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Aim and Scope: Prior research has shown that isolation measures implemented to contain previous pandemics had led to negative impacts on mental health. There has been increased awareness of mental health issues over the past few years with more patients encouraged to seek help. Nevertheless, operational restrictions imposed on the health services to contain COVID-19 have resulted in reduced capacity in the health service. We have aimed to measure the combined effects of increased demand and reduction in capacity on the backlog of patients awaiting access to specialist care in Scotland.
Design: To quantify the effect that the present pandemic has had on access to specialist care, comprehensive data on referrals by general practitioners (GPs) for specialist mental health support was obtained for 2016-2020 period following Freedom of Information (FOI) requests to all 14 health boards of National Health Service (NHS) Scotland.
Results: Monthly GP referral counts accumulated across all health boards revealed the extent of demand for specialist mental health support. Prior to the pandemic there was a 4-5% annual rise in the number of mental health related GP referrals in Scotland. Pandemic related restrictions imposed to curb infections has led to a higher incidence of mental health problems. However, there was a 27% drop in referrals in 2020 alone, affecting an estimated 43,522 patients. The reduction on mental health provisions is similar in profile to the drop in number of planned hospital admissions.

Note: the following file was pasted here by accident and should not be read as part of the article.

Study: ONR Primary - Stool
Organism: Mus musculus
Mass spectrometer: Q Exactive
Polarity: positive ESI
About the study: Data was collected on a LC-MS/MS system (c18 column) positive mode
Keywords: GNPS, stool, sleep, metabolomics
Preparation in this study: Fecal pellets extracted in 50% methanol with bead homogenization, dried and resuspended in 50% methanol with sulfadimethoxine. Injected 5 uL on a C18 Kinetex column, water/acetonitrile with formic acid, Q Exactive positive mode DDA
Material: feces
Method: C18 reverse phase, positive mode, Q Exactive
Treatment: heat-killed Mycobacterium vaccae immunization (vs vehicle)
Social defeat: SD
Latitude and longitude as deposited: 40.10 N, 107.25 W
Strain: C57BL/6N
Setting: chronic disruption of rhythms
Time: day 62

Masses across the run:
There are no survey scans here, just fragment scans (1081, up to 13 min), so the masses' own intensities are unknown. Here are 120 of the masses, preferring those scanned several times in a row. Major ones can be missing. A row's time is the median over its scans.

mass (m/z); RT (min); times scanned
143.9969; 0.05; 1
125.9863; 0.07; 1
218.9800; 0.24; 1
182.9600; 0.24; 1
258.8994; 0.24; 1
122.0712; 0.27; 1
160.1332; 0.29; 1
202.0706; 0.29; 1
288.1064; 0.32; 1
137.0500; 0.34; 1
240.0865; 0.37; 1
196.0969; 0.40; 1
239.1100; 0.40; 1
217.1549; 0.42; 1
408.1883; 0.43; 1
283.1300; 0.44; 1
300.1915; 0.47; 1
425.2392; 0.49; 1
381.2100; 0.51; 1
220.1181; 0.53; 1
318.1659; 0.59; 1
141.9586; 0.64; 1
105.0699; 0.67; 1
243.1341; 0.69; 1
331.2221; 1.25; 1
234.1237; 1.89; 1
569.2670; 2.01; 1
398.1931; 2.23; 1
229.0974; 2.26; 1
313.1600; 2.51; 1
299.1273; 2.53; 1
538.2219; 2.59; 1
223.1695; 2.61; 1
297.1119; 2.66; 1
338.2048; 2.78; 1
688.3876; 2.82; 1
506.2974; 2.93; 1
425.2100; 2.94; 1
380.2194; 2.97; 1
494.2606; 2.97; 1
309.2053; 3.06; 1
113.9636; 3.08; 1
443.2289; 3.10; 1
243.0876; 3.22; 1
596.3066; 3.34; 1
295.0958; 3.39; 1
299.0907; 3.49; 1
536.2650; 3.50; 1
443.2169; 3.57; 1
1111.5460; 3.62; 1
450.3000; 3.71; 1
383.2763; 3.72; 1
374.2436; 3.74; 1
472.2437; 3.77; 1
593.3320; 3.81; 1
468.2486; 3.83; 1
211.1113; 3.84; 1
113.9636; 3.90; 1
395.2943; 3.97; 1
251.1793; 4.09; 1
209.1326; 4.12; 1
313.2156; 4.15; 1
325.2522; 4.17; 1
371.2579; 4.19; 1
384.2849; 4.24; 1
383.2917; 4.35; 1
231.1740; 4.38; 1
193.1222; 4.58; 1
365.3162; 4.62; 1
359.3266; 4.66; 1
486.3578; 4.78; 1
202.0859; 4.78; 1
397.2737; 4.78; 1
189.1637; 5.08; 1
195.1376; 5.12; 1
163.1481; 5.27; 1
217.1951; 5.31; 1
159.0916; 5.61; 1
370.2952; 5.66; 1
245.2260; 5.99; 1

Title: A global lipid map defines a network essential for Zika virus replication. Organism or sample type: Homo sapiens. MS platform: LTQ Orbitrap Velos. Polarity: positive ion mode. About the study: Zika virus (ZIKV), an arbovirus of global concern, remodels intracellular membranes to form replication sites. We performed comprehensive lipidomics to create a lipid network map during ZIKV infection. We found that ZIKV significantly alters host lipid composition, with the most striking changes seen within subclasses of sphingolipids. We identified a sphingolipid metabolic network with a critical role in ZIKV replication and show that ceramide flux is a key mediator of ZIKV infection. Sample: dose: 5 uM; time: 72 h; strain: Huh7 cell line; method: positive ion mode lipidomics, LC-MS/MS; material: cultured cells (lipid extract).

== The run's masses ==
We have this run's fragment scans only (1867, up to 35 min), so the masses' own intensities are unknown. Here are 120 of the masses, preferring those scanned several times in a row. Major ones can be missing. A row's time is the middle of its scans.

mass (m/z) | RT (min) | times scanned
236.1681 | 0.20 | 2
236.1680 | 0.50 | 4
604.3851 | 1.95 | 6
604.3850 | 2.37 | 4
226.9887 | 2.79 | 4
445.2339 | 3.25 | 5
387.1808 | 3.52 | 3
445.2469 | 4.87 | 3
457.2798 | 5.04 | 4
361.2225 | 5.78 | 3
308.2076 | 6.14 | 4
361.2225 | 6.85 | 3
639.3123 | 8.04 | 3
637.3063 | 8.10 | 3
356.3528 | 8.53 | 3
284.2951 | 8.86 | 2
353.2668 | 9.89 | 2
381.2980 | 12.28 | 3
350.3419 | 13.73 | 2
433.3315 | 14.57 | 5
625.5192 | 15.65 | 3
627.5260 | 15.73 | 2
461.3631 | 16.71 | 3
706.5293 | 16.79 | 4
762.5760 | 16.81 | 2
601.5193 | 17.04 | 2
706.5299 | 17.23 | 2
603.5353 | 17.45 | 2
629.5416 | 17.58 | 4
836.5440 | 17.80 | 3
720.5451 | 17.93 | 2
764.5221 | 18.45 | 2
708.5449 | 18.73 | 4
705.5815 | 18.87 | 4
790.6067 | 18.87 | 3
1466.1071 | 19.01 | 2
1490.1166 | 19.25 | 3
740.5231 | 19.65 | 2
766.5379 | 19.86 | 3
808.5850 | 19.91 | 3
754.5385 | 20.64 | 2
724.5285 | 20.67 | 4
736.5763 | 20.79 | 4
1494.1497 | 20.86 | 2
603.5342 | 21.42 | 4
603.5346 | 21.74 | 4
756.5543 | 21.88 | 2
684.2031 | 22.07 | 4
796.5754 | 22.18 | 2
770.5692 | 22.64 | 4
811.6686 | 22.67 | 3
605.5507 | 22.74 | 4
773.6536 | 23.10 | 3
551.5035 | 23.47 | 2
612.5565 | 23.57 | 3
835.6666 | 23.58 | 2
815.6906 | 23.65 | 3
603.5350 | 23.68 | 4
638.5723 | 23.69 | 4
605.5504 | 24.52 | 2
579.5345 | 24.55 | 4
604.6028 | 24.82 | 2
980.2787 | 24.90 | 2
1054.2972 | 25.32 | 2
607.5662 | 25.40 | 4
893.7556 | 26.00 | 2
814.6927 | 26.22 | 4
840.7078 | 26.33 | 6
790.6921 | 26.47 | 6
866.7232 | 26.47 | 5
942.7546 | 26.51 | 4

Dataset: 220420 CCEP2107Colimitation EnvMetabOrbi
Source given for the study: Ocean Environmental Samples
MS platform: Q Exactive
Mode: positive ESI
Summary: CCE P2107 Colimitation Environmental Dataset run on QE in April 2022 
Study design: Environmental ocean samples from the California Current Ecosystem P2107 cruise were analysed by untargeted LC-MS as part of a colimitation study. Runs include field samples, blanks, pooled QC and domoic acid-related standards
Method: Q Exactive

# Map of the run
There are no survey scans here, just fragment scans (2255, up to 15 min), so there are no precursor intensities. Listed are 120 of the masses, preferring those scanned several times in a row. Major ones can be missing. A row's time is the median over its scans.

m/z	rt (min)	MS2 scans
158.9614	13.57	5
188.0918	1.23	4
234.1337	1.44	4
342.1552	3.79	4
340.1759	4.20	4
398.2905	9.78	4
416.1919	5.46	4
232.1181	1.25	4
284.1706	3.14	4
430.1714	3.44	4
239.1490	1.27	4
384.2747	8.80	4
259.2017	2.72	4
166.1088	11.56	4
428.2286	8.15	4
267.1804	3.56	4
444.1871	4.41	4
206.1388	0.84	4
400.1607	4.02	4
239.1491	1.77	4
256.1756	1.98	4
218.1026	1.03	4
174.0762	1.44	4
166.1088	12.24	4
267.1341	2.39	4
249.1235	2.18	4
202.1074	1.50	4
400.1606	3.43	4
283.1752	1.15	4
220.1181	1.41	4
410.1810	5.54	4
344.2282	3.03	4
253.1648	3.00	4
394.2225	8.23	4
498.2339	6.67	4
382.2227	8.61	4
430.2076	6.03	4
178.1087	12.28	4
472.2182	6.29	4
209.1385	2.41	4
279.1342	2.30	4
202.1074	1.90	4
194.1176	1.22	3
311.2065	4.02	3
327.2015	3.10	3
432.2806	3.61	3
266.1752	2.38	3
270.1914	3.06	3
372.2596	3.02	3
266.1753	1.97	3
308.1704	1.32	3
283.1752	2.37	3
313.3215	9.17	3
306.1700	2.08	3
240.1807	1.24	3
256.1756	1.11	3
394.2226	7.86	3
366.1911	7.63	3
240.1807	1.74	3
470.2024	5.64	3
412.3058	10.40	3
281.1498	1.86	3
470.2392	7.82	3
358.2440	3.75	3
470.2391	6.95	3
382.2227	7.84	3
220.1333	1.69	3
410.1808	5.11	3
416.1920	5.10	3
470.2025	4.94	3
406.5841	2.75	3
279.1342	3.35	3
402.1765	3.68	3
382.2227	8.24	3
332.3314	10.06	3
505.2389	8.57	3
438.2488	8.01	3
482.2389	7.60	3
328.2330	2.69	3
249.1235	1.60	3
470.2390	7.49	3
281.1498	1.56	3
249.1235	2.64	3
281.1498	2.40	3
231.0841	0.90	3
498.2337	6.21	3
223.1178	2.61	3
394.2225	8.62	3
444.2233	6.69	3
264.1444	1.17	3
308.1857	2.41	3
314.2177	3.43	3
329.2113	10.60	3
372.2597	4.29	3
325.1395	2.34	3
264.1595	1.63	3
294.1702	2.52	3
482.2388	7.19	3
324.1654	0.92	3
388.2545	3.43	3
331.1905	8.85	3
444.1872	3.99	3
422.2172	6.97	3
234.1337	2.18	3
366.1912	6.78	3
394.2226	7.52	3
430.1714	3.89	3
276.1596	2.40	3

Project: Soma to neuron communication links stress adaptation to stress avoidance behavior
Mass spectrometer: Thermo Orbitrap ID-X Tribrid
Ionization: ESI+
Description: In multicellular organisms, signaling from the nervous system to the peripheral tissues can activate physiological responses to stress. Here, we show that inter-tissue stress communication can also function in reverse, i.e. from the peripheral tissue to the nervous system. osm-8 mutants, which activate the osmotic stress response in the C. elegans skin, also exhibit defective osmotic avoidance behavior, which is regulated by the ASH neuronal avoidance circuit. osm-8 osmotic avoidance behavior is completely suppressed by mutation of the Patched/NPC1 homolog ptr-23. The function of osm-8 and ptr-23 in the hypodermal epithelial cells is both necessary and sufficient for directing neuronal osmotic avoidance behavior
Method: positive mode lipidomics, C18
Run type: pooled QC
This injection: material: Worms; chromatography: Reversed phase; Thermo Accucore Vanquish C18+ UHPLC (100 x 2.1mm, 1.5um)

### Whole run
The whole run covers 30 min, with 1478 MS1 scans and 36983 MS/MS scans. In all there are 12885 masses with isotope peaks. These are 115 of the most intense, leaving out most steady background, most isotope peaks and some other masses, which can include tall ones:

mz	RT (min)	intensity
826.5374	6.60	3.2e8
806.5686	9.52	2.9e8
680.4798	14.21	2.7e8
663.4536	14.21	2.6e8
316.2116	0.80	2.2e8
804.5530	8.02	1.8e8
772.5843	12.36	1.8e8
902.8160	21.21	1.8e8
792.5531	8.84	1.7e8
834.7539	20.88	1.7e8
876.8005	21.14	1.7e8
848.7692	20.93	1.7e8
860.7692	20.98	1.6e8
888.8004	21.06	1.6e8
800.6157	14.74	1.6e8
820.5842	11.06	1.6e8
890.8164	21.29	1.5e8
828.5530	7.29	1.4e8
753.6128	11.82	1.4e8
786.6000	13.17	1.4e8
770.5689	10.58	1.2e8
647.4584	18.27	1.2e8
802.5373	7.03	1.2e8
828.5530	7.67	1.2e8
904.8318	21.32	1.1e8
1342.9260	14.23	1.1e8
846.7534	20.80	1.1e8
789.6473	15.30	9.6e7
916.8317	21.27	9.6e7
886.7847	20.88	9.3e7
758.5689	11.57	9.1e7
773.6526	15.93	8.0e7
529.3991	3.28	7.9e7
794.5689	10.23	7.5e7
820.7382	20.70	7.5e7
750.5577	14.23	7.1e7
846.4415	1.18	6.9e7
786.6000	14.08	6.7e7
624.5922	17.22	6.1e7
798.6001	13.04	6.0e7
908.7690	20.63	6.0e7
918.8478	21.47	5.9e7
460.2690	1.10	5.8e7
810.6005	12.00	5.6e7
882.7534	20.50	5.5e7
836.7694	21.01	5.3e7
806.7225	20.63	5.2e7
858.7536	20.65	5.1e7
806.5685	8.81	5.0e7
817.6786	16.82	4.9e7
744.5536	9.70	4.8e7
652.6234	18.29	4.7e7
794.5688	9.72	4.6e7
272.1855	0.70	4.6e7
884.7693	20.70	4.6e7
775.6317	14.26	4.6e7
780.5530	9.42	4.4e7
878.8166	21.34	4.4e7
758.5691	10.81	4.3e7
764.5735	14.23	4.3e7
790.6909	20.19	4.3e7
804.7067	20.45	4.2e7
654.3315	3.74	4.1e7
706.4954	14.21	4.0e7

Conclusions: Policies to combat COVID-19 resulted in significant negative impacts on the mental health of the population. The continued restrictions on healthcare settings limit their operations, resulting in long waiting lists for accessing specialist care. Despite some easing for restrictions on public, restrictions on healthcare settings place strict limits on their operations and therefore are detrimental to public health.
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